Alongside cells and batteries, Tamil Nadu’s impressive auto component sector also adds to the state’s momentum for EVs. Groups like TVS, Amalgamations (including the latter’s Simpson Ltd) and UCAL are developing a range of critical systems, including motors, motor controllers, DC-DC converters, electric coolant pumps, electric vacuum pumps, etc. More recently, Chennai-based BFIH Ltd (a Foxconn Group company) will leverage their manufacturing base to expand into EV components like battery controllers, motor-controllers and display clusters.
While battery cells and battery packs are critical to developing the EV industry in India, any national industry gains significance only when it is capable of integrating large complex products. Furthermore, India’s policy perhaps understandably favours the induction of EVs at either end of the industry – namely for small 2-wheelers and 3-wheelers and large buses. The sector will depend on subsidies during the nascent stages and there is a stronger case for subsidising a “common man’s” transport or public transit authorities.
Ola-Electric has attracted considerable attention investing in a large integrated manufacturing facility in Krishnagiri in western Tamil Nadu. Other less publicised firms are also taking impressive steps to scale up. Ampere originated as a start-up in Coimbatore and, post-acquisition by Greaves Cotton, has significantly ramped up an investment with a new 2-wheeler plant in Ranipet with an annual capacity to reach 1 million units. The cumulative assets in EV 2-wheelers are buoyed by sales data. In February 2022, sales had grown five-fold compared to the previous year.
Beyond 2-wheelers, Greaves Cotton, a powerhouse for small commercial vehicles, also plans to develop and manufacture a range of EV 3-wheelers suited for last-mile delivery applications and for low-cost people transport. Nagesh Basavanahalli, Vice-Chairman of Greaves Cotton, observed that “Greaves Electric Mobility is proud that more than 70 per cent of the workforce are women. Through our DEEP programme, we are also imparting reskilling training opportunities to the underprivileged, ensuring promising employment opportunities in the future.”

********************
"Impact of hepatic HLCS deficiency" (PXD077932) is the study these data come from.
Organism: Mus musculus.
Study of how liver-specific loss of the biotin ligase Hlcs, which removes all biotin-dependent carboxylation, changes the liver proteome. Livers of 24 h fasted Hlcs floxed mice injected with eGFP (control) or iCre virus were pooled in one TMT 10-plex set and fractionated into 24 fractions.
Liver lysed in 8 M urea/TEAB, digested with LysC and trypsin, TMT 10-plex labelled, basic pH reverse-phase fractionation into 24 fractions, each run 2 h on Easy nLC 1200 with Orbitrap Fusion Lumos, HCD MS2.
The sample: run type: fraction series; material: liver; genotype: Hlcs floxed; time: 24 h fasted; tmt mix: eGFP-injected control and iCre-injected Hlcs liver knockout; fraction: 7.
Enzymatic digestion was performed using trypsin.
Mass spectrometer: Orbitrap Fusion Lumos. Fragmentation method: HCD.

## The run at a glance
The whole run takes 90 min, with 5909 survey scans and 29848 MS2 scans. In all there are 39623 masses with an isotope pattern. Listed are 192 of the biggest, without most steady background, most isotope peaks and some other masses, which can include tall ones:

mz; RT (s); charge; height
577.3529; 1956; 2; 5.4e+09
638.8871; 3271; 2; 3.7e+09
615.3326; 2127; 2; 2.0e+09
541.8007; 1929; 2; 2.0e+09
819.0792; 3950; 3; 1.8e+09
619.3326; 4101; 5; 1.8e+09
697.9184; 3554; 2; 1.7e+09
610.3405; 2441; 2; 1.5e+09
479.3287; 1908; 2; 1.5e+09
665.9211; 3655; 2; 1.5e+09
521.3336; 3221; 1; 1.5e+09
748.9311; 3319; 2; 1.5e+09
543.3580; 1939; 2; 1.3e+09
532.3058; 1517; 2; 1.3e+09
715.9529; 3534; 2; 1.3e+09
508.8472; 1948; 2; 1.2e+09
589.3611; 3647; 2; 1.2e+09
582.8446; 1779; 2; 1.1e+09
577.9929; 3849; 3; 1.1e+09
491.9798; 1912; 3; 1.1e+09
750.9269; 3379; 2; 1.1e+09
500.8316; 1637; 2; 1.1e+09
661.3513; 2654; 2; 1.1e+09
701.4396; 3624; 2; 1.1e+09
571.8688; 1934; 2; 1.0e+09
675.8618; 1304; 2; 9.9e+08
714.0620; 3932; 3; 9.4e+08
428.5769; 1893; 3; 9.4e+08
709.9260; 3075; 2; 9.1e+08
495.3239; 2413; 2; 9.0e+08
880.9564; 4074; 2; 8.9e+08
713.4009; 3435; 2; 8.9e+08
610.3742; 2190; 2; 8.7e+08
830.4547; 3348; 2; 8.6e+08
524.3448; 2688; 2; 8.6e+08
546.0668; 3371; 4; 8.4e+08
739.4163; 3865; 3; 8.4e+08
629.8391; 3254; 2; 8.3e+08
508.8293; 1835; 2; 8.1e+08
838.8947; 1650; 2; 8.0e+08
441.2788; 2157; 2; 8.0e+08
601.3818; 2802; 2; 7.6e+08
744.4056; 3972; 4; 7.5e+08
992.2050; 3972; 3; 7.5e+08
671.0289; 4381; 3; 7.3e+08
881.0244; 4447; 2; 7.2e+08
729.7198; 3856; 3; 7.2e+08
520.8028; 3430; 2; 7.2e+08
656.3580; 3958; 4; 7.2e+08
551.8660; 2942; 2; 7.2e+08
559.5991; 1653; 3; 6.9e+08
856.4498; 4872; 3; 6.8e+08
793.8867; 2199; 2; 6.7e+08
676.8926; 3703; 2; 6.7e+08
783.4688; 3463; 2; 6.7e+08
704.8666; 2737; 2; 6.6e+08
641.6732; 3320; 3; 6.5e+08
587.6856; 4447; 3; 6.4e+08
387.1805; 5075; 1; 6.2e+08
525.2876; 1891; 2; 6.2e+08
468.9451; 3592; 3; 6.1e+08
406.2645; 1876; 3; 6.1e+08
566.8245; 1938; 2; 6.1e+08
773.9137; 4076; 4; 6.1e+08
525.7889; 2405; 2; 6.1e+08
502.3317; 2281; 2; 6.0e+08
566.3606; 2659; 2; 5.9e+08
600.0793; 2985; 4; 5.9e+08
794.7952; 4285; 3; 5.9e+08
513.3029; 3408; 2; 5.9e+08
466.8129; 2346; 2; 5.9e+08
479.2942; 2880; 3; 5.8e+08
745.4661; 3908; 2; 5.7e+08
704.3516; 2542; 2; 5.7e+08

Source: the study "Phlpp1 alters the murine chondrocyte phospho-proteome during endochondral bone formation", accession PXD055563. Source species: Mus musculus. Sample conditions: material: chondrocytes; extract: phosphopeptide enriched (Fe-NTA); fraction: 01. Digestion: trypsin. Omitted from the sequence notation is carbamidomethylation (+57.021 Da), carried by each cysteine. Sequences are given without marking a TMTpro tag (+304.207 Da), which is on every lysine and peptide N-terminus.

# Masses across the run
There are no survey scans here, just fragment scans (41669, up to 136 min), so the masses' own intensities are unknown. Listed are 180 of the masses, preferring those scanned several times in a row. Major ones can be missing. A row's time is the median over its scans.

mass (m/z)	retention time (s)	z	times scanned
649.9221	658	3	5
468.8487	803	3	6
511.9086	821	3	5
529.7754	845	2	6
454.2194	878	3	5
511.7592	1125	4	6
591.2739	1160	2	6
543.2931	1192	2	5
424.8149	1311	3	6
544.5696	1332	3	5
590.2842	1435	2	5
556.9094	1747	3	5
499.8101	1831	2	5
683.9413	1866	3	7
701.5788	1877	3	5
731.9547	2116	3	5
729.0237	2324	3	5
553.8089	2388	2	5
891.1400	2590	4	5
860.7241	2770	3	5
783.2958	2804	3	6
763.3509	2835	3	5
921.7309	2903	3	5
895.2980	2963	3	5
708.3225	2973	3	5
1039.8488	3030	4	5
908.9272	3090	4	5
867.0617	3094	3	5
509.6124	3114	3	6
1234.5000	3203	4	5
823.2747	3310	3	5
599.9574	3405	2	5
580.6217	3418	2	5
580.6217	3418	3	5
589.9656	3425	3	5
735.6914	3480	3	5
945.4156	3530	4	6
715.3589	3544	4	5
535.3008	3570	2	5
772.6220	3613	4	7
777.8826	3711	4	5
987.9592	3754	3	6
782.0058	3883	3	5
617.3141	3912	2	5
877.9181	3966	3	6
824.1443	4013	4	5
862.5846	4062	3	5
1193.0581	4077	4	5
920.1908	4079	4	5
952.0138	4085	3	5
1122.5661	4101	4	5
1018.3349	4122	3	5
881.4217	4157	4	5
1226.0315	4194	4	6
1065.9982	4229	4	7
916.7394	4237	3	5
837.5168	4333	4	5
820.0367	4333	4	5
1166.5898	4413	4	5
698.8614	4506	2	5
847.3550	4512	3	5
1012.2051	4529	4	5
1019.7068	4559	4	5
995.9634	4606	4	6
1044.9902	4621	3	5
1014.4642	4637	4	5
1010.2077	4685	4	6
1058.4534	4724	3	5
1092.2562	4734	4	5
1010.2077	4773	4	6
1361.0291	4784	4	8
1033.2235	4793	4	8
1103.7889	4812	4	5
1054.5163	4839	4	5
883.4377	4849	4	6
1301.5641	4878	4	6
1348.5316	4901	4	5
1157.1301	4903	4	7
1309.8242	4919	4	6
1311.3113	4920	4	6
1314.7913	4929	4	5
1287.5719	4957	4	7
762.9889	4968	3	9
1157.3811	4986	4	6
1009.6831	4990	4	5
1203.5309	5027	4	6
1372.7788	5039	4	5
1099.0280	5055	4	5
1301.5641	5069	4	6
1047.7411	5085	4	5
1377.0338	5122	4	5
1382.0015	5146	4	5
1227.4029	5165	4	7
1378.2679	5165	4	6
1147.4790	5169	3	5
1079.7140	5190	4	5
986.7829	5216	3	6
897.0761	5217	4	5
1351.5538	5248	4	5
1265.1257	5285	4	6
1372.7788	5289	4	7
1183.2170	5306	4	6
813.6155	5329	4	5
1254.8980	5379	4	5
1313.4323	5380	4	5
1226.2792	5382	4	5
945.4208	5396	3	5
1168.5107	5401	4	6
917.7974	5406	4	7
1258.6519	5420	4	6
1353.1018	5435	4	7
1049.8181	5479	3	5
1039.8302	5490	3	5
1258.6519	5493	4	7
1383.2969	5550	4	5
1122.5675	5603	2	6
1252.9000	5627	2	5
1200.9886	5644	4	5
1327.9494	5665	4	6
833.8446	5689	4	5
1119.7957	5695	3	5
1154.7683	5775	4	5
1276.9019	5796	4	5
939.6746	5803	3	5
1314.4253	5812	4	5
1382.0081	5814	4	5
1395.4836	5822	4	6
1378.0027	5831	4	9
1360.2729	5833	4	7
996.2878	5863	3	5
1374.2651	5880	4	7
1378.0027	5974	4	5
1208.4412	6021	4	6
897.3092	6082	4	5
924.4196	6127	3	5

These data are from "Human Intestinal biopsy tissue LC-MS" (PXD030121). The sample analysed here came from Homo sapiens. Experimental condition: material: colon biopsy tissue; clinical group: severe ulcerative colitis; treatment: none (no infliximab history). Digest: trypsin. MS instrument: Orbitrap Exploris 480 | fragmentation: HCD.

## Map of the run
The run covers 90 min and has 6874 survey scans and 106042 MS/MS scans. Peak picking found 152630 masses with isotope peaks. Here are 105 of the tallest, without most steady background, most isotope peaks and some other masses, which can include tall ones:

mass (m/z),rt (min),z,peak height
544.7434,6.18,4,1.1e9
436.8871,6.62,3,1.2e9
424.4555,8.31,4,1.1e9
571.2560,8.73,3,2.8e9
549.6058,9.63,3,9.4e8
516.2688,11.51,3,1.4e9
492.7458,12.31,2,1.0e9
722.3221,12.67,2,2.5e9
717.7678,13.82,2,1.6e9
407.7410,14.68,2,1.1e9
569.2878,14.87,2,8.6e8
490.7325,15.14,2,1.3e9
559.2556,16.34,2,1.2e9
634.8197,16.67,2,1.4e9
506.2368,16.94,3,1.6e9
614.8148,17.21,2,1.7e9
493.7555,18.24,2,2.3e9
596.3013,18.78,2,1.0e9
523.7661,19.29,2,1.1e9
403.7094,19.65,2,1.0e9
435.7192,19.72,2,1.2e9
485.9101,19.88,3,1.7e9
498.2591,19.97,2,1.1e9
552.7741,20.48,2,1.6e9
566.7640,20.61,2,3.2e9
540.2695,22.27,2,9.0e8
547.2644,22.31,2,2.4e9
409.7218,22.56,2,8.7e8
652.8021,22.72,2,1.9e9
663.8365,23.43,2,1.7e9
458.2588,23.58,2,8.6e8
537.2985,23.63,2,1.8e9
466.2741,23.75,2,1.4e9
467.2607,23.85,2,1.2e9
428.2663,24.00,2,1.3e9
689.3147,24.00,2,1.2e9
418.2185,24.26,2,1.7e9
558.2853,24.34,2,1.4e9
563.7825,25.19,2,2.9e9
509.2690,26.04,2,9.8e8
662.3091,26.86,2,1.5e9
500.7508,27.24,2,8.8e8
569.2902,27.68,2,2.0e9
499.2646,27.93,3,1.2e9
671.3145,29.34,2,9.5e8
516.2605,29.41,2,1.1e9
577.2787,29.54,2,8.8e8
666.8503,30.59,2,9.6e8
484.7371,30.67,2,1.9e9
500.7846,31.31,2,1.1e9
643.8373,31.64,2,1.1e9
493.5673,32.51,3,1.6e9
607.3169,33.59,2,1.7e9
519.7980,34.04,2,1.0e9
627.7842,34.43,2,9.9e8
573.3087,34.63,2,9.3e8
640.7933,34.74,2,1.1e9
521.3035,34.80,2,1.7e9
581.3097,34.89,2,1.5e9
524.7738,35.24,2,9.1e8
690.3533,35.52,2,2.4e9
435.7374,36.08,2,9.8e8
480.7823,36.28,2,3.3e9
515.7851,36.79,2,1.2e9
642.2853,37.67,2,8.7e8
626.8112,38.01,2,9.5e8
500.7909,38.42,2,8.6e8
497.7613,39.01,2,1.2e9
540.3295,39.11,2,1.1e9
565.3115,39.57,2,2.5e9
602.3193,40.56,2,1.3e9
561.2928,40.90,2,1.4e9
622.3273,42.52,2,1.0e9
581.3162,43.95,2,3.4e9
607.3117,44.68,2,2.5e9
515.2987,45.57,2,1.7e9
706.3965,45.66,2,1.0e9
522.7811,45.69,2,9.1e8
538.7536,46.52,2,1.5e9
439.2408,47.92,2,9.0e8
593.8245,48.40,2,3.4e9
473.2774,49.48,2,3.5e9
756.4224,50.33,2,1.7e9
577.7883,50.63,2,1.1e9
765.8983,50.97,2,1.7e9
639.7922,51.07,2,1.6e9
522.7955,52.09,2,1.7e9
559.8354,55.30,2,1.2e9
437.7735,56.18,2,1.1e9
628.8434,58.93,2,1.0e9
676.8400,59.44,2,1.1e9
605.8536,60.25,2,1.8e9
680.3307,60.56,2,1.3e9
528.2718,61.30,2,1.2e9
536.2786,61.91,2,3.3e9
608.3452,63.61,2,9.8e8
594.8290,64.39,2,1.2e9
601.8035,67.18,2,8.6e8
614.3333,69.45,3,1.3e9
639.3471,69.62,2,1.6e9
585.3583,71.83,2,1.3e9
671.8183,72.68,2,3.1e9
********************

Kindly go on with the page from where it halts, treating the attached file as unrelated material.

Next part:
Another prominent corporate citizen of Chennai, the Murugappa Group, will also address the emerging maket for EV 3-wheelers through their arm, Tube Investments, with an initial investment of Rs. 350 crore.
India’s commitment to Co2 reduction goals depends on migrating public transit in cities to electric. Chennai headquartered Ashok Leyland has been active in planning its incorporation of EVs with the establishment of its subsidy, Switch Mobility. With a significant market share among Indian city transit operators, Ashok Leyland has leveraged its UK operations and is developing a range of electric buses employing ultra-modern technology to meet Indian and global demands. Mahesh Babu, CEO of Switch-Mobility India, has confirmed plans to “invest close to 100 million USD in Tamil Nadu on technology development and manufacturing facility.” In addition, picking up from its very successful LCV, the Dost, Switch Mobility will also develop 2-3.5 T electric LCVs, the e-Dost, and e-Bada Dost to allow fleet operators and commerce giants the option of EVs for urban deliveries.
Finally, the benefits of EV technologies cannot be re-alised until they are deployed in personal and transport fleets. After an initial pilot of running two Ashok-Leyland EV buses in Chennai since 2019, the state government has sanctioned Rs. 3,850 crore to the Transport Department, including a loan of Rs. 450 crore offered by the German Development Bank (KfW).
It is also essential that suitable EV charging infrastructure deployment goes hand in hand with the growing sales. Already, standards for EV chargers ideal for the different classes of EVs have been developed through sponsorship by NITI-Aayog. As these standards facilitate common infrastructure across the country, we may anticipate lower costs arising from scale and higher local content. A unique, low-cost smart-phone enabled EV charge-point piloted by NITI-Aayog has demonstrated the possibility of significantly slashing prices to allow affordable charging for 2-wheelers and 3-wheelers at apartments, workplaces, public facilities and even food-and shopping malls. – (Courtesy: Industrial Economist, March-April, 2022.)